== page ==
AACR Outstanding Investigator Award for Breast Cancer Research, funded by Susan G. Komen®
Nominations for the 2014 award are now open.
Nomination Deadline: 4:00 p.m. U.S. Eastern Time on Wednesday, May 14, 2014.
- Learn more about the 2013 recipient, Dr. Jason S. Carroll
- View the list of prior recipients.
The Award and Lecture
The AACR Outstanding Investigator Award for Breast Cancer Research, funded by Susan G. Komen®, recognizes an investigator of no more than 50 years of age whose novel and significant work has had or may have a far-reaching impact on the etiology, detection, diagnosis, treatment, or prevention of breast cancer. Such work may involve any discipline across the continuum of biomedical research, including basic, translational, clinical and epidemiological studies.
The recipient of the award will receive a $10,000 honorarium and present a 25-minute lecture at the 37th Annual San Antonio Breast Cancer Symposium. The symposium will be held December 9-13, 2014, at the Henry B. Gonzalez Convention Center in San Antonio, TX.
- All cancer researchers who are affiliated with any institution involved in cancer research, cancer medicine, or cancer-related biomedical science anywhere in the world may be nominated. Such institutions include those in academia, industry, or government.
- Candidates must be no more than 50 years of age at the time the award is received, i.e. born on or after December 12, 1964.
- The award will be presented to an individual investigator.
- Institutions or organizations are not eligible for the award.
Nomination Procedure and Instructions
Nominations are now open.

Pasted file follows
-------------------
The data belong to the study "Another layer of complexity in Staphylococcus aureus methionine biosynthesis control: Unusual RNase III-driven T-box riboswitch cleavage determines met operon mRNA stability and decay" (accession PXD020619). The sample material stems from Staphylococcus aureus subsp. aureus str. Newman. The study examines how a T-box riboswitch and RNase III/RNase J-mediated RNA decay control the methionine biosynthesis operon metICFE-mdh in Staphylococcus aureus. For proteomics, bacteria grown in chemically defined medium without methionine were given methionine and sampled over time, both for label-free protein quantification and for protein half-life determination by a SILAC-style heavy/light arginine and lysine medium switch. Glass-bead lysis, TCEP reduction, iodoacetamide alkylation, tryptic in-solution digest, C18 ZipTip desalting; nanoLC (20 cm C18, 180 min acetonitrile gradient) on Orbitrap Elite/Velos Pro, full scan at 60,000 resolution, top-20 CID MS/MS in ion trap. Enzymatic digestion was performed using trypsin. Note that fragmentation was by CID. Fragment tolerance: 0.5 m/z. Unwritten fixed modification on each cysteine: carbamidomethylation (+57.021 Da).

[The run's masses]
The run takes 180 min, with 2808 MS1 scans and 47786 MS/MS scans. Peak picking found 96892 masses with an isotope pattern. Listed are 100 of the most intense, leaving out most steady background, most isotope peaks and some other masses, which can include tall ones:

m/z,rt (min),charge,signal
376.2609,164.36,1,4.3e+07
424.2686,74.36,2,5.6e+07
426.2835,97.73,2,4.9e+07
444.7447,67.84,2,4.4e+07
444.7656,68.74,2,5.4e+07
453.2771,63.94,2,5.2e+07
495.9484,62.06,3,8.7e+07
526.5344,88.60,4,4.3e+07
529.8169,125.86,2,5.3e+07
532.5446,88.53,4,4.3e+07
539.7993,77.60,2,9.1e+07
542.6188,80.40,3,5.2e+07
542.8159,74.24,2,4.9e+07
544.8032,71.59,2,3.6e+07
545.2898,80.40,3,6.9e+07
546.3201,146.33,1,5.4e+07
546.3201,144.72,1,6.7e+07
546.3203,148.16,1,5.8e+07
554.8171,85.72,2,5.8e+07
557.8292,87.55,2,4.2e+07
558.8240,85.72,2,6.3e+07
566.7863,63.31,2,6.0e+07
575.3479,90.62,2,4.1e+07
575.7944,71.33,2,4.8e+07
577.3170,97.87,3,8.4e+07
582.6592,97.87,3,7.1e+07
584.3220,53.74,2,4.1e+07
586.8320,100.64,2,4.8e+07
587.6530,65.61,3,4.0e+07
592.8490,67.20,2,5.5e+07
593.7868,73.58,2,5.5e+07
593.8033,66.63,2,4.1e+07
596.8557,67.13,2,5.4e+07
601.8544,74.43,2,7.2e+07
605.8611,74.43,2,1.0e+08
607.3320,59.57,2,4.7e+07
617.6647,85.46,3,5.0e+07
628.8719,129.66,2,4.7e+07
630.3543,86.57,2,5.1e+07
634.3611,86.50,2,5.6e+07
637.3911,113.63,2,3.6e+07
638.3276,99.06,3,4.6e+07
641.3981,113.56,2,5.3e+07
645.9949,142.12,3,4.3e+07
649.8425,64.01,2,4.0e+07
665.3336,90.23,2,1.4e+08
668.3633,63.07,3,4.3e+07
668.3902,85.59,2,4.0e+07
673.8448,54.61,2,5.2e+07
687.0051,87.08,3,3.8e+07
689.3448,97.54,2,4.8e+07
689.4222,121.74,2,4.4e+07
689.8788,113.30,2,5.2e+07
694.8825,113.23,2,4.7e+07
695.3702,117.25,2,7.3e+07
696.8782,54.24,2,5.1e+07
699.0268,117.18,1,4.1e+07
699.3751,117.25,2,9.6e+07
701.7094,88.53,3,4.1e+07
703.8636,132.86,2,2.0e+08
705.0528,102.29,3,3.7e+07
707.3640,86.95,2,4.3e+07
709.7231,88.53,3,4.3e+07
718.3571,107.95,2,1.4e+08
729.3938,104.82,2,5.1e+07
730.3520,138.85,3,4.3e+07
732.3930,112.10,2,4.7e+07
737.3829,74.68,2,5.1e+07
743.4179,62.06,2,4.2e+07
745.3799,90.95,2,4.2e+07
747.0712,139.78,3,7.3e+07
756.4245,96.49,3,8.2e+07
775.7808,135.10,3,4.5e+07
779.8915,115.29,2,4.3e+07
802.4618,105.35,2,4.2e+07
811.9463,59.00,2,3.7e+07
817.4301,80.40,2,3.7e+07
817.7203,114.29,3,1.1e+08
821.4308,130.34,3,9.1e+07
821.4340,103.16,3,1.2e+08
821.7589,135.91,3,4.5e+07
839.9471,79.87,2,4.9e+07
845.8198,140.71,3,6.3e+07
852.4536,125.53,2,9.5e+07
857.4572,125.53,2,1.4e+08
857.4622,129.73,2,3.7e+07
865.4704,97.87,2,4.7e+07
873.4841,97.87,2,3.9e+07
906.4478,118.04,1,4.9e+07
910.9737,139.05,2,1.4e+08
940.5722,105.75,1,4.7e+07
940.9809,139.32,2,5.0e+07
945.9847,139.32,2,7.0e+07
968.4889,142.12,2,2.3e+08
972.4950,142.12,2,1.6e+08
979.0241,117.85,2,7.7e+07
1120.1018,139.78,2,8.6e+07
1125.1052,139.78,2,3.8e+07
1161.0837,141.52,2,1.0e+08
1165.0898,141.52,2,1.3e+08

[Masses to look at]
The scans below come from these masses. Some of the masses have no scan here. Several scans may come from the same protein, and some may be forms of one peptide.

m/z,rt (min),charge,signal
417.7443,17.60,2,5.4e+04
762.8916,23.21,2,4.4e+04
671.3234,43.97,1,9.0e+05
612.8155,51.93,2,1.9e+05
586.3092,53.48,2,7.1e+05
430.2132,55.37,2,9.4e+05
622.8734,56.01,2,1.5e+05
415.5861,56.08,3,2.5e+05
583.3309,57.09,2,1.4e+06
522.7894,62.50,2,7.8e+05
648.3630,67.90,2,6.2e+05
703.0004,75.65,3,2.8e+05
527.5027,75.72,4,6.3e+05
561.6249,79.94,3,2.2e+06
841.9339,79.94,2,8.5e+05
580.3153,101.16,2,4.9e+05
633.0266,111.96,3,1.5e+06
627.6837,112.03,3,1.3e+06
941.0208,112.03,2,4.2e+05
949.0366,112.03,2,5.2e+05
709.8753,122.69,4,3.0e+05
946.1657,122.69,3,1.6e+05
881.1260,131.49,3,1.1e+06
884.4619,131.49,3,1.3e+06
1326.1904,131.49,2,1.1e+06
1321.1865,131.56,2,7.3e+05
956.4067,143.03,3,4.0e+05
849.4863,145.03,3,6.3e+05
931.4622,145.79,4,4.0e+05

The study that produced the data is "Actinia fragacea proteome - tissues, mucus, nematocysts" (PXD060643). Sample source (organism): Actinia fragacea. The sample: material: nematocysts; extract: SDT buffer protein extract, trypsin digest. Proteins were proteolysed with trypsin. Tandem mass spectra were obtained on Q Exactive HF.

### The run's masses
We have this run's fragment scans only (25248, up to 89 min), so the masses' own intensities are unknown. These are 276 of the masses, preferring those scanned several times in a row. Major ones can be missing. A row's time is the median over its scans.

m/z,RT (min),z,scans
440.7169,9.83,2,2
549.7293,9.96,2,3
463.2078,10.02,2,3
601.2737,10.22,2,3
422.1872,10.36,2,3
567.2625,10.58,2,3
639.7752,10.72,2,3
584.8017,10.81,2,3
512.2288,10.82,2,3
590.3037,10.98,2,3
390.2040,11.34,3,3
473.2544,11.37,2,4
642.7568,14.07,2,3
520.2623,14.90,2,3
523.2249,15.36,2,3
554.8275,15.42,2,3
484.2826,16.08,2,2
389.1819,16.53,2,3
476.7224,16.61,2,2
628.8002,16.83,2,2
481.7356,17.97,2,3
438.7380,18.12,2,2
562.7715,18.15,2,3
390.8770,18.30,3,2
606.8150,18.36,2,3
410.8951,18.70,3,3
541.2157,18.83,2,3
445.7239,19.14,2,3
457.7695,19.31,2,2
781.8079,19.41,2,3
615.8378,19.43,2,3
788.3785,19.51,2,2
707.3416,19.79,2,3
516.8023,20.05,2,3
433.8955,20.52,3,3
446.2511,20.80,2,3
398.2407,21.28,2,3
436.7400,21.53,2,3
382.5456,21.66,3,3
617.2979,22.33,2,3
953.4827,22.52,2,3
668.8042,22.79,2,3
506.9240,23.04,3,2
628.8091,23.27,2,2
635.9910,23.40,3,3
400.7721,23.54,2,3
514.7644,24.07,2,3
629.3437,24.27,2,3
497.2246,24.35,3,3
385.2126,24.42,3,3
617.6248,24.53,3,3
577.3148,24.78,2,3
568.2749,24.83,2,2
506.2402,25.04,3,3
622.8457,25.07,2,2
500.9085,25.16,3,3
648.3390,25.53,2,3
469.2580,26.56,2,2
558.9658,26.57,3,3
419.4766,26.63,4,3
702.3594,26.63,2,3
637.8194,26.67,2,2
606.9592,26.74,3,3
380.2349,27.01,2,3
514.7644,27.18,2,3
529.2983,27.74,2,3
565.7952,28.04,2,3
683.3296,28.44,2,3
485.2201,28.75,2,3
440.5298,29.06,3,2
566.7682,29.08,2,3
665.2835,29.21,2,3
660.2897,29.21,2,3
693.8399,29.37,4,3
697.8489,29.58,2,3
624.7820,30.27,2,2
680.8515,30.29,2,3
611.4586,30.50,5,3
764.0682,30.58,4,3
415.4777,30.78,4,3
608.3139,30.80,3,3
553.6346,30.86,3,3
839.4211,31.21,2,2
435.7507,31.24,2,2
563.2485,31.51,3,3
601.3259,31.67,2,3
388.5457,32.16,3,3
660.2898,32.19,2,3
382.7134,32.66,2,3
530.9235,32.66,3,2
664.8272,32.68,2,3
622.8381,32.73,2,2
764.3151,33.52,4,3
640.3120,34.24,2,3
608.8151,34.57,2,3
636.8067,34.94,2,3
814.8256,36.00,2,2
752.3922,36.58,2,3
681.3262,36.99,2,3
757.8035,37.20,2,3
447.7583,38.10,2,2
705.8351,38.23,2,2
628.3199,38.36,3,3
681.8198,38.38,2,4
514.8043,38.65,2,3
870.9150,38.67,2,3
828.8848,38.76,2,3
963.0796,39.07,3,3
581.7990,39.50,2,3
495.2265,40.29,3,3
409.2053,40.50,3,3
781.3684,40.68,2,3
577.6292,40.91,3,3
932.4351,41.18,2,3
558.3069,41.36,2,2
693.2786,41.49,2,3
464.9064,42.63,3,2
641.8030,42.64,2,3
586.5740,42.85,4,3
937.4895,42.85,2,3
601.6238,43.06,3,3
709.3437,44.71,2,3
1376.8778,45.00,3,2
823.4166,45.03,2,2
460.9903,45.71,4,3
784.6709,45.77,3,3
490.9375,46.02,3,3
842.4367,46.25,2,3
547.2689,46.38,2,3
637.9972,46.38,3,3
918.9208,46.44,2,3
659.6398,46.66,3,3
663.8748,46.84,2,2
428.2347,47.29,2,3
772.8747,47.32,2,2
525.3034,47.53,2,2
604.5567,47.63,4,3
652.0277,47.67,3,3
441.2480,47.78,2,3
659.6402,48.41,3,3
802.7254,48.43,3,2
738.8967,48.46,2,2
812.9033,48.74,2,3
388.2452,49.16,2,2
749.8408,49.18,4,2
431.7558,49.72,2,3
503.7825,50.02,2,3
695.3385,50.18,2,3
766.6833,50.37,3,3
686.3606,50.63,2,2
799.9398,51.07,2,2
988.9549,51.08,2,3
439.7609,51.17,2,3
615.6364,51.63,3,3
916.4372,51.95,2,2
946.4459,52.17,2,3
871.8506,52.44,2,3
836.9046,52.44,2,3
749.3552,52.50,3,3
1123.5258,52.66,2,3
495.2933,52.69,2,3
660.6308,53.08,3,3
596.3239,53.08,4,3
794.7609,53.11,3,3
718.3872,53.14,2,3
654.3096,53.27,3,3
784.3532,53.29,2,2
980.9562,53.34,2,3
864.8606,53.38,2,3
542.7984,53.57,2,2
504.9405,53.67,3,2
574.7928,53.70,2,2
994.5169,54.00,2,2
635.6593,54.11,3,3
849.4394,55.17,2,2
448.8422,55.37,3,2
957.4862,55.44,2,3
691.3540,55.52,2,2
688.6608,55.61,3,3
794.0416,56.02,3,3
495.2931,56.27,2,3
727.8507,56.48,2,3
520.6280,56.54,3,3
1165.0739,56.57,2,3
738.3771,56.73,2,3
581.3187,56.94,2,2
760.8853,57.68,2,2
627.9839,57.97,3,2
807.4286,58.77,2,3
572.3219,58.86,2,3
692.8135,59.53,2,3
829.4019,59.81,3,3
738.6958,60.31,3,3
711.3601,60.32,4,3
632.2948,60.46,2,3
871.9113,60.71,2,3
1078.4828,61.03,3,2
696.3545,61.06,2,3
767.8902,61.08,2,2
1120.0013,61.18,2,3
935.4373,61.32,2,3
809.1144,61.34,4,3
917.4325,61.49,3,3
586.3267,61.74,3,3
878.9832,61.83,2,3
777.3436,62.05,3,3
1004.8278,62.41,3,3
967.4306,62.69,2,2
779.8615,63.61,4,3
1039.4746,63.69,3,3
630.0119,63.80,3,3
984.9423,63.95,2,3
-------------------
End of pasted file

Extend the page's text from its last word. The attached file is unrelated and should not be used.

Candidates will be considered by an Award Selection Committee appointed by the president of the AACR. After careful deliberation by the committee, its recommendations will be forwarded to the Executive Committee of the AACR for final consideration and decision. Selection of the award winner will be made on the basis of the candidate's scientific accomplishments without regard to race, gender, nationality, geographic location, or religious or political views.
Nancy G. Brinker promised her dying sister, Susan G. Komen, she would do everything in her power to end breast cancer forever. In 1982, that promise became Susan G. Komen for the Cure and launched the global breast cancer movement. Today, Komen for the Cure is the world's largest grassroots network of breast cancer survivors and activists fighting to save lives, empower people, ensure quality care for all and energize science to find the cures. For more than 25 years, Komen for the Cure has played a critical role in every major advance in the fight against breast cancer - transforming how the world talks about and treats this disease and helping to turn millions of breast cancer patients into breast cancer survivors.
Linda Stokes, Program Associate
American Association for Cancer Research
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